However, when opportunities arise to host events that serve the Gospel, this is a different matter altogether. When we can invite others here to tell them about the forgiveness of sins earned for them by Jesus; when we can host a cantata that isn’t just entertainment but proclaims the death and resurrection of our Lord; when we can serve others in Christians love and hospitality – then such events belong in the church.

In discussing all of this, we must keep in mind why Jesus cleansed the Temple. In casting out the traders and money-changers, Jesus does not reveal anger, but jealous love. Anger would have consumed the traders and money-changers, but Jesus doesn’t consume them, He simply casts them out of the Temple. Jesus is jealous for those He cast out and for all the people coming to the Temple. He wants to give them forgiveness and doesn’t want anything to interfere with that forgiveness. Instead of consuming them, Jesus Himself was consumed.

The disciples remembered the Psalm which prophesies concerning Jesus, “Zeal for your house will consume me.” (Ps. 69:9) This zeal of cleansing God’s house of anything that gets in the way of forgiveness did indeed consume Jesus. He was consumed completely. Jesus was consumed by the wrath of God on the cross for our uncleanness. The Lord laid on him the iniquity and uncleanness of us all (Is. 53:6).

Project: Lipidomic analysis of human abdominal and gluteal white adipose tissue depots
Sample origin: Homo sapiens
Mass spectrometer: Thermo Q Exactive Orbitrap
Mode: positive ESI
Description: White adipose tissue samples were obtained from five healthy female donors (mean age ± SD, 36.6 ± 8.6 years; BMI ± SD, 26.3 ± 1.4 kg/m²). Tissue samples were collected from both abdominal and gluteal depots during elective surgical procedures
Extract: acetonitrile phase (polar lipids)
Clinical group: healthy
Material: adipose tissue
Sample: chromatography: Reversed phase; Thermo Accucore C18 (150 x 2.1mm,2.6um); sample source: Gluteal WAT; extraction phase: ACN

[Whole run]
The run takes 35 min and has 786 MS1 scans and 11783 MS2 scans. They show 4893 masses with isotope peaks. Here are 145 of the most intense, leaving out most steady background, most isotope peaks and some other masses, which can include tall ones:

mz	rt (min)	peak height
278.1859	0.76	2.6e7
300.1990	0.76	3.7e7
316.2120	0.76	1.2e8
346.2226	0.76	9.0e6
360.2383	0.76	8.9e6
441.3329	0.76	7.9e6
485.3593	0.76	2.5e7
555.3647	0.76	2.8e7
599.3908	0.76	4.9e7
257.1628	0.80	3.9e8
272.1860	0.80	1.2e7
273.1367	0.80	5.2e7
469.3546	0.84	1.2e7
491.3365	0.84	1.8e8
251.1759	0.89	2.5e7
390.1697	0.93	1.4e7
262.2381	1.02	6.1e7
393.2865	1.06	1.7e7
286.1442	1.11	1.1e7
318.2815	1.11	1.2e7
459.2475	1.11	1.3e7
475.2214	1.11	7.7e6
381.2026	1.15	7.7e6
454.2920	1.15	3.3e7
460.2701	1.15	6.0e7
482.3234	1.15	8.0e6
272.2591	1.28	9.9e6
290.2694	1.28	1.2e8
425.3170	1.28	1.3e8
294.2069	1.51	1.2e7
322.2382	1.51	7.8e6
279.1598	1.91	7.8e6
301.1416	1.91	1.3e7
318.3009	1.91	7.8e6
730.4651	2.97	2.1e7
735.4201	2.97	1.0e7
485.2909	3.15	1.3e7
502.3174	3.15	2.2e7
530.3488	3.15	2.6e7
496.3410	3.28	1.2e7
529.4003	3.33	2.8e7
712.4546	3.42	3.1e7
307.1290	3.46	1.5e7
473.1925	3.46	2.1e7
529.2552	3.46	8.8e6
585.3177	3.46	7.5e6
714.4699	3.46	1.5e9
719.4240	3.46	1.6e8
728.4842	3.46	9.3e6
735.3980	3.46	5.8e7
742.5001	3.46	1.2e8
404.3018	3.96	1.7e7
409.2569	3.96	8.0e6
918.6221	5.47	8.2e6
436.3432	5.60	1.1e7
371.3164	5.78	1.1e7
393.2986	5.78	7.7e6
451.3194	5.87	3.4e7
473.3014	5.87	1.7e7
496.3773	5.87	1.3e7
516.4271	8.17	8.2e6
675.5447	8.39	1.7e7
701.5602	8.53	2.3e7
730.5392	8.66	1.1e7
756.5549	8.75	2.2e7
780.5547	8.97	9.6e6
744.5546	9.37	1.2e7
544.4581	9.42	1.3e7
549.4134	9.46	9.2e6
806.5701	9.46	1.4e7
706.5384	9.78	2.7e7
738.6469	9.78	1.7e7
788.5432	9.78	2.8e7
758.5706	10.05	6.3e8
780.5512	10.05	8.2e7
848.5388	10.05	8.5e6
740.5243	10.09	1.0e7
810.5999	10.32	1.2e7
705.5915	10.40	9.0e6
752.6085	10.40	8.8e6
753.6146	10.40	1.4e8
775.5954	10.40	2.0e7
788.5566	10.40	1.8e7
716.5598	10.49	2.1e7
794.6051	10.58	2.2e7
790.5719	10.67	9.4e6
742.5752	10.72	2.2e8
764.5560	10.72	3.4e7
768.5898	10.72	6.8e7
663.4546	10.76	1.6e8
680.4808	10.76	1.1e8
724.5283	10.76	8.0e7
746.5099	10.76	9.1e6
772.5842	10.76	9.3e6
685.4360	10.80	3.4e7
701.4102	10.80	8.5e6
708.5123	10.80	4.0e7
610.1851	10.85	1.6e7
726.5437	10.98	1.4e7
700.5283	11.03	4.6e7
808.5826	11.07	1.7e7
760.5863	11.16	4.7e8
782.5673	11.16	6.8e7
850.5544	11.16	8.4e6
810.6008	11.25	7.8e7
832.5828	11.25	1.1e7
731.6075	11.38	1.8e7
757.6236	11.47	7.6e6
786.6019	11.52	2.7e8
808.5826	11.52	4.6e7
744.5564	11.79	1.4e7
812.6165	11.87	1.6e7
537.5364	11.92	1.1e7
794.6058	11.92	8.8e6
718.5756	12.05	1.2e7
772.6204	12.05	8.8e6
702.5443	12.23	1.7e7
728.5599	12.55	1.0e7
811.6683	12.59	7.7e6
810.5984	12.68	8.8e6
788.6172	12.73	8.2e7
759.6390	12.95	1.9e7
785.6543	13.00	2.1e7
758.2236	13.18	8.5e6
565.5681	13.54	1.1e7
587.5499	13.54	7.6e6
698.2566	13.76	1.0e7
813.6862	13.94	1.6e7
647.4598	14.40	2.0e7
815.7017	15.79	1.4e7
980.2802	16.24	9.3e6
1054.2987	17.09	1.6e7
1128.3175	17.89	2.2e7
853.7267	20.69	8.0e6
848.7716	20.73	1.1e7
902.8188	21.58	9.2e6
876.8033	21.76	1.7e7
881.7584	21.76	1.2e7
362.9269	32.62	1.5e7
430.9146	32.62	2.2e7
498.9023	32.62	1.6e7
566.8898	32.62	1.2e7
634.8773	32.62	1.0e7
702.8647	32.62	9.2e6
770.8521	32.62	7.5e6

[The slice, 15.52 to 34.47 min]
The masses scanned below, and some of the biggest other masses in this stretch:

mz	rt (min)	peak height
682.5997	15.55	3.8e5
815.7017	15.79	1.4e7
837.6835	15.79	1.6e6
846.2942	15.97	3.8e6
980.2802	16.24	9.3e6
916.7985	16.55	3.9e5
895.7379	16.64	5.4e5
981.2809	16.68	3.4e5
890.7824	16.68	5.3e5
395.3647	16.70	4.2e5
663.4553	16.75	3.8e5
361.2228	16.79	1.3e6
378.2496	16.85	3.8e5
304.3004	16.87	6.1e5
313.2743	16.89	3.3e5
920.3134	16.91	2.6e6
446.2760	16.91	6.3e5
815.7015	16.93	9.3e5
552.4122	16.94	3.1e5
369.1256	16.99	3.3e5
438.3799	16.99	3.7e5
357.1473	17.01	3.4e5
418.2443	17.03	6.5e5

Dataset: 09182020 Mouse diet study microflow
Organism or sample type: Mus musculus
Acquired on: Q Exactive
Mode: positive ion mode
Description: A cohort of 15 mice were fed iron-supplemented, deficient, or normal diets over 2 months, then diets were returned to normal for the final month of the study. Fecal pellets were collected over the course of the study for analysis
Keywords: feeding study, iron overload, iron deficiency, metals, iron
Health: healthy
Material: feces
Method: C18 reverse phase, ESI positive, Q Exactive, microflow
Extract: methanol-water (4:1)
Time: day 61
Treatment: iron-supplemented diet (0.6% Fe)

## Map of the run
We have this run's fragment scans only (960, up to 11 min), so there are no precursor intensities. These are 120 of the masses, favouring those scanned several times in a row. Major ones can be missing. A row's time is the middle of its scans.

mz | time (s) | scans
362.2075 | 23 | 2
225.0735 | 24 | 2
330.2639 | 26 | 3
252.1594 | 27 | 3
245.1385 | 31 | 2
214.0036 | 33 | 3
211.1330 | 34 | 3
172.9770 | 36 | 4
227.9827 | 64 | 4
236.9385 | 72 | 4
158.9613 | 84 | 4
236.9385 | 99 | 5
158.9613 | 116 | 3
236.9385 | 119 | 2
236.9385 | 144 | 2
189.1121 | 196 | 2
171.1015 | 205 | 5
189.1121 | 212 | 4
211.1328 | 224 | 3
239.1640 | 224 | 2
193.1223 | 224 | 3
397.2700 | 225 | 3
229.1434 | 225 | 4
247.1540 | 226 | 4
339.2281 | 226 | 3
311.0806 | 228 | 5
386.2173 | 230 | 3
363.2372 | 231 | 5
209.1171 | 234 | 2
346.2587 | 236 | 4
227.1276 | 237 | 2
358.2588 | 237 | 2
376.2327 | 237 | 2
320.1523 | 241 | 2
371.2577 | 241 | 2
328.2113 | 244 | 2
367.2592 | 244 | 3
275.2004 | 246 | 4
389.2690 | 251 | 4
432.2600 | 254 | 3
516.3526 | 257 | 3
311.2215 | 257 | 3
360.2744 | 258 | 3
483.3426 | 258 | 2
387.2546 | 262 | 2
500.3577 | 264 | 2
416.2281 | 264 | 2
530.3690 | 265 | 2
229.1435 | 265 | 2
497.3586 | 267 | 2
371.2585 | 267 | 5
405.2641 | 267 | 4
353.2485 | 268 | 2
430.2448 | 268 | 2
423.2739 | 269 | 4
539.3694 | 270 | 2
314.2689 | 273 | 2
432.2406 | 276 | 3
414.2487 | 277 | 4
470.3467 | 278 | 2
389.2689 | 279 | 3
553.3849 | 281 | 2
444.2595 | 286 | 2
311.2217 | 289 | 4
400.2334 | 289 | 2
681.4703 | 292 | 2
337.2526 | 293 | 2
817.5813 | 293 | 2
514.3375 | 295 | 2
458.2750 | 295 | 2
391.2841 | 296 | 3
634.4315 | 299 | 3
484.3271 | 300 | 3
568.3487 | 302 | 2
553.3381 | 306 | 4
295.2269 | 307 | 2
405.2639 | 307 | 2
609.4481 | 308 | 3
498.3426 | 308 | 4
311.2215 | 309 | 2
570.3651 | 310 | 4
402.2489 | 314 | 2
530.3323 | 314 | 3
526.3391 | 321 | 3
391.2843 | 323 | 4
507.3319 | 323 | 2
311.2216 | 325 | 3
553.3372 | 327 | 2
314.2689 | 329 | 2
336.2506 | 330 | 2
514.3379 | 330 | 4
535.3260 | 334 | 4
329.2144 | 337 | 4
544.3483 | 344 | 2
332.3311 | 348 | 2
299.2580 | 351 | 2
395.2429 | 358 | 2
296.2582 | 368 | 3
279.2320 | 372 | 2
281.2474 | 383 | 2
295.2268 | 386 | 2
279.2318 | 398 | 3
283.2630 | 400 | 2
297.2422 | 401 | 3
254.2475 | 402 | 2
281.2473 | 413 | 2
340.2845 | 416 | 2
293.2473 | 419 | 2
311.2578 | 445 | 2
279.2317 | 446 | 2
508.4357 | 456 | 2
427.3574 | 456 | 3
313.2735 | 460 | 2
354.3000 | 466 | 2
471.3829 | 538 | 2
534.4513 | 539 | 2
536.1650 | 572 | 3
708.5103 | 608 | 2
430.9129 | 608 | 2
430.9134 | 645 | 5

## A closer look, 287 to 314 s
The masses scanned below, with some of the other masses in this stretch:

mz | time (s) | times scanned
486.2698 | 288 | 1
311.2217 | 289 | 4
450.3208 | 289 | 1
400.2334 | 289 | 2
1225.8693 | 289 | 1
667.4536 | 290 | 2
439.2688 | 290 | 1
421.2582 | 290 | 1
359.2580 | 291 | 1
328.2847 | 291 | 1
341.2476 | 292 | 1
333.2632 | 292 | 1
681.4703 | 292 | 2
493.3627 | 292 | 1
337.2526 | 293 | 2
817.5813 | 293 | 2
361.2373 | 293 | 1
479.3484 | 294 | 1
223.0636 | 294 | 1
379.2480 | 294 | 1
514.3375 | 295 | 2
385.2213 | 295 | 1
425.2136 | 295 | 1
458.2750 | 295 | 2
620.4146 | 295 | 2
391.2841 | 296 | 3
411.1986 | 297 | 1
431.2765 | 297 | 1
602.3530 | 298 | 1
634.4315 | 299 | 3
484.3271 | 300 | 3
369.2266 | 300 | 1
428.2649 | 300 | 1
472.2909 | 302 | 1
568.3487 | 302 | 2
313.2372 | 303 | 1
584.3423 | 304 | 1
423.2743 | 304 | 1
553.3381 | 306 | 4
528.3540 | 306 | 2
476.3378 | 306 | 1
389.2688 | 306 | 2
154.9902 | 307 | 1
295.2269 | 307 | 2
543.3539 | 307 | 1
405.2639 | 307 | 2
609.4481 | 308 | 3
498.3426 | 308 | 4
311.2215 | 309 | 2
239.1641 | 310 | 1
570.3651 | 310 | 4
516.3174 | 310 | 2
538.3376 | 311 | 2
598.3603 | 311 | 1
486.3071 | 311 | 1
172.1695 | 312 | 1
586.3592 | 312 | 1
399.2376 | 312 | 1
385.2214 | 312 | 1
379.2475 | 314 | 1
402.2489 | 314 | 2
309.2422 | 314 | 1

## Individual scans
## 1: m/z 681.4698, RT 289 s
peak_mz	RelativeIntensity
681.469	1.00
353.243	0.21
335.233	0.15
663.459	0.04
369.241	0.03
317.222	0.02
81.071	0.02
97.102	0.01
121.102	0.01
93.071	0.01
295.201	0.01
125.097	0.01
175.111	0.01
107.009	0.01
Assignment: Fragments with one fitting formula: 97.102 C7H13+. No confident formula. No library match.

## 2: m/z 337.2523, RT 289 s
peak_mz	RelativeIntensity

Jesus died to cleanse the church. His casting out of the traders and money-changers didn’t cleanse His Father’s house even though He did it a second time during Holy Week. It took His blood to cover their sins. It took His blood to cover our sins. It too Jesus’ death to cleanse the church.

The church is the place of forgiveness. It is the place where the Ten Commandments are covered by the blood of sacrifice; the place where our sins are covered by the blood of Jesus. It is the place where Jesus is with us and gives us His forgiveness. Jesus cleansed the Temple by being consumed by the wrath of God. Jesus cleansed the church by being consumed by the wrath of God. And we receive that cleansing when we consume Jesus.

Sacrifices from the Temple were eaten for the forgiveness of sins. In the New Testament era, Jesus gives us His very body and blood which was sacrificed for us to eat and drink. By consuming His body and blood, we are cleansed. We receive forgiveness in this sanctuary from the outside world. It cannot be bought or sold. It is given freely.

Jesus is consumed with zeal to cleanse us. He doesn’t want anything interfering with His forgiveness to us. His forgiveness is free, without any merit or worthiness in us. His forgiveness is never ending, and He gives this forgiveness in His Church, the sanctuary from the outside world. He gives us forgiveness in this, His Father’s house, which He has cleansed with His own blood. Amen.

The peace of God which surpasses all understanding will keep your hearts and your minds in Christ Jesus our Lord. Amen.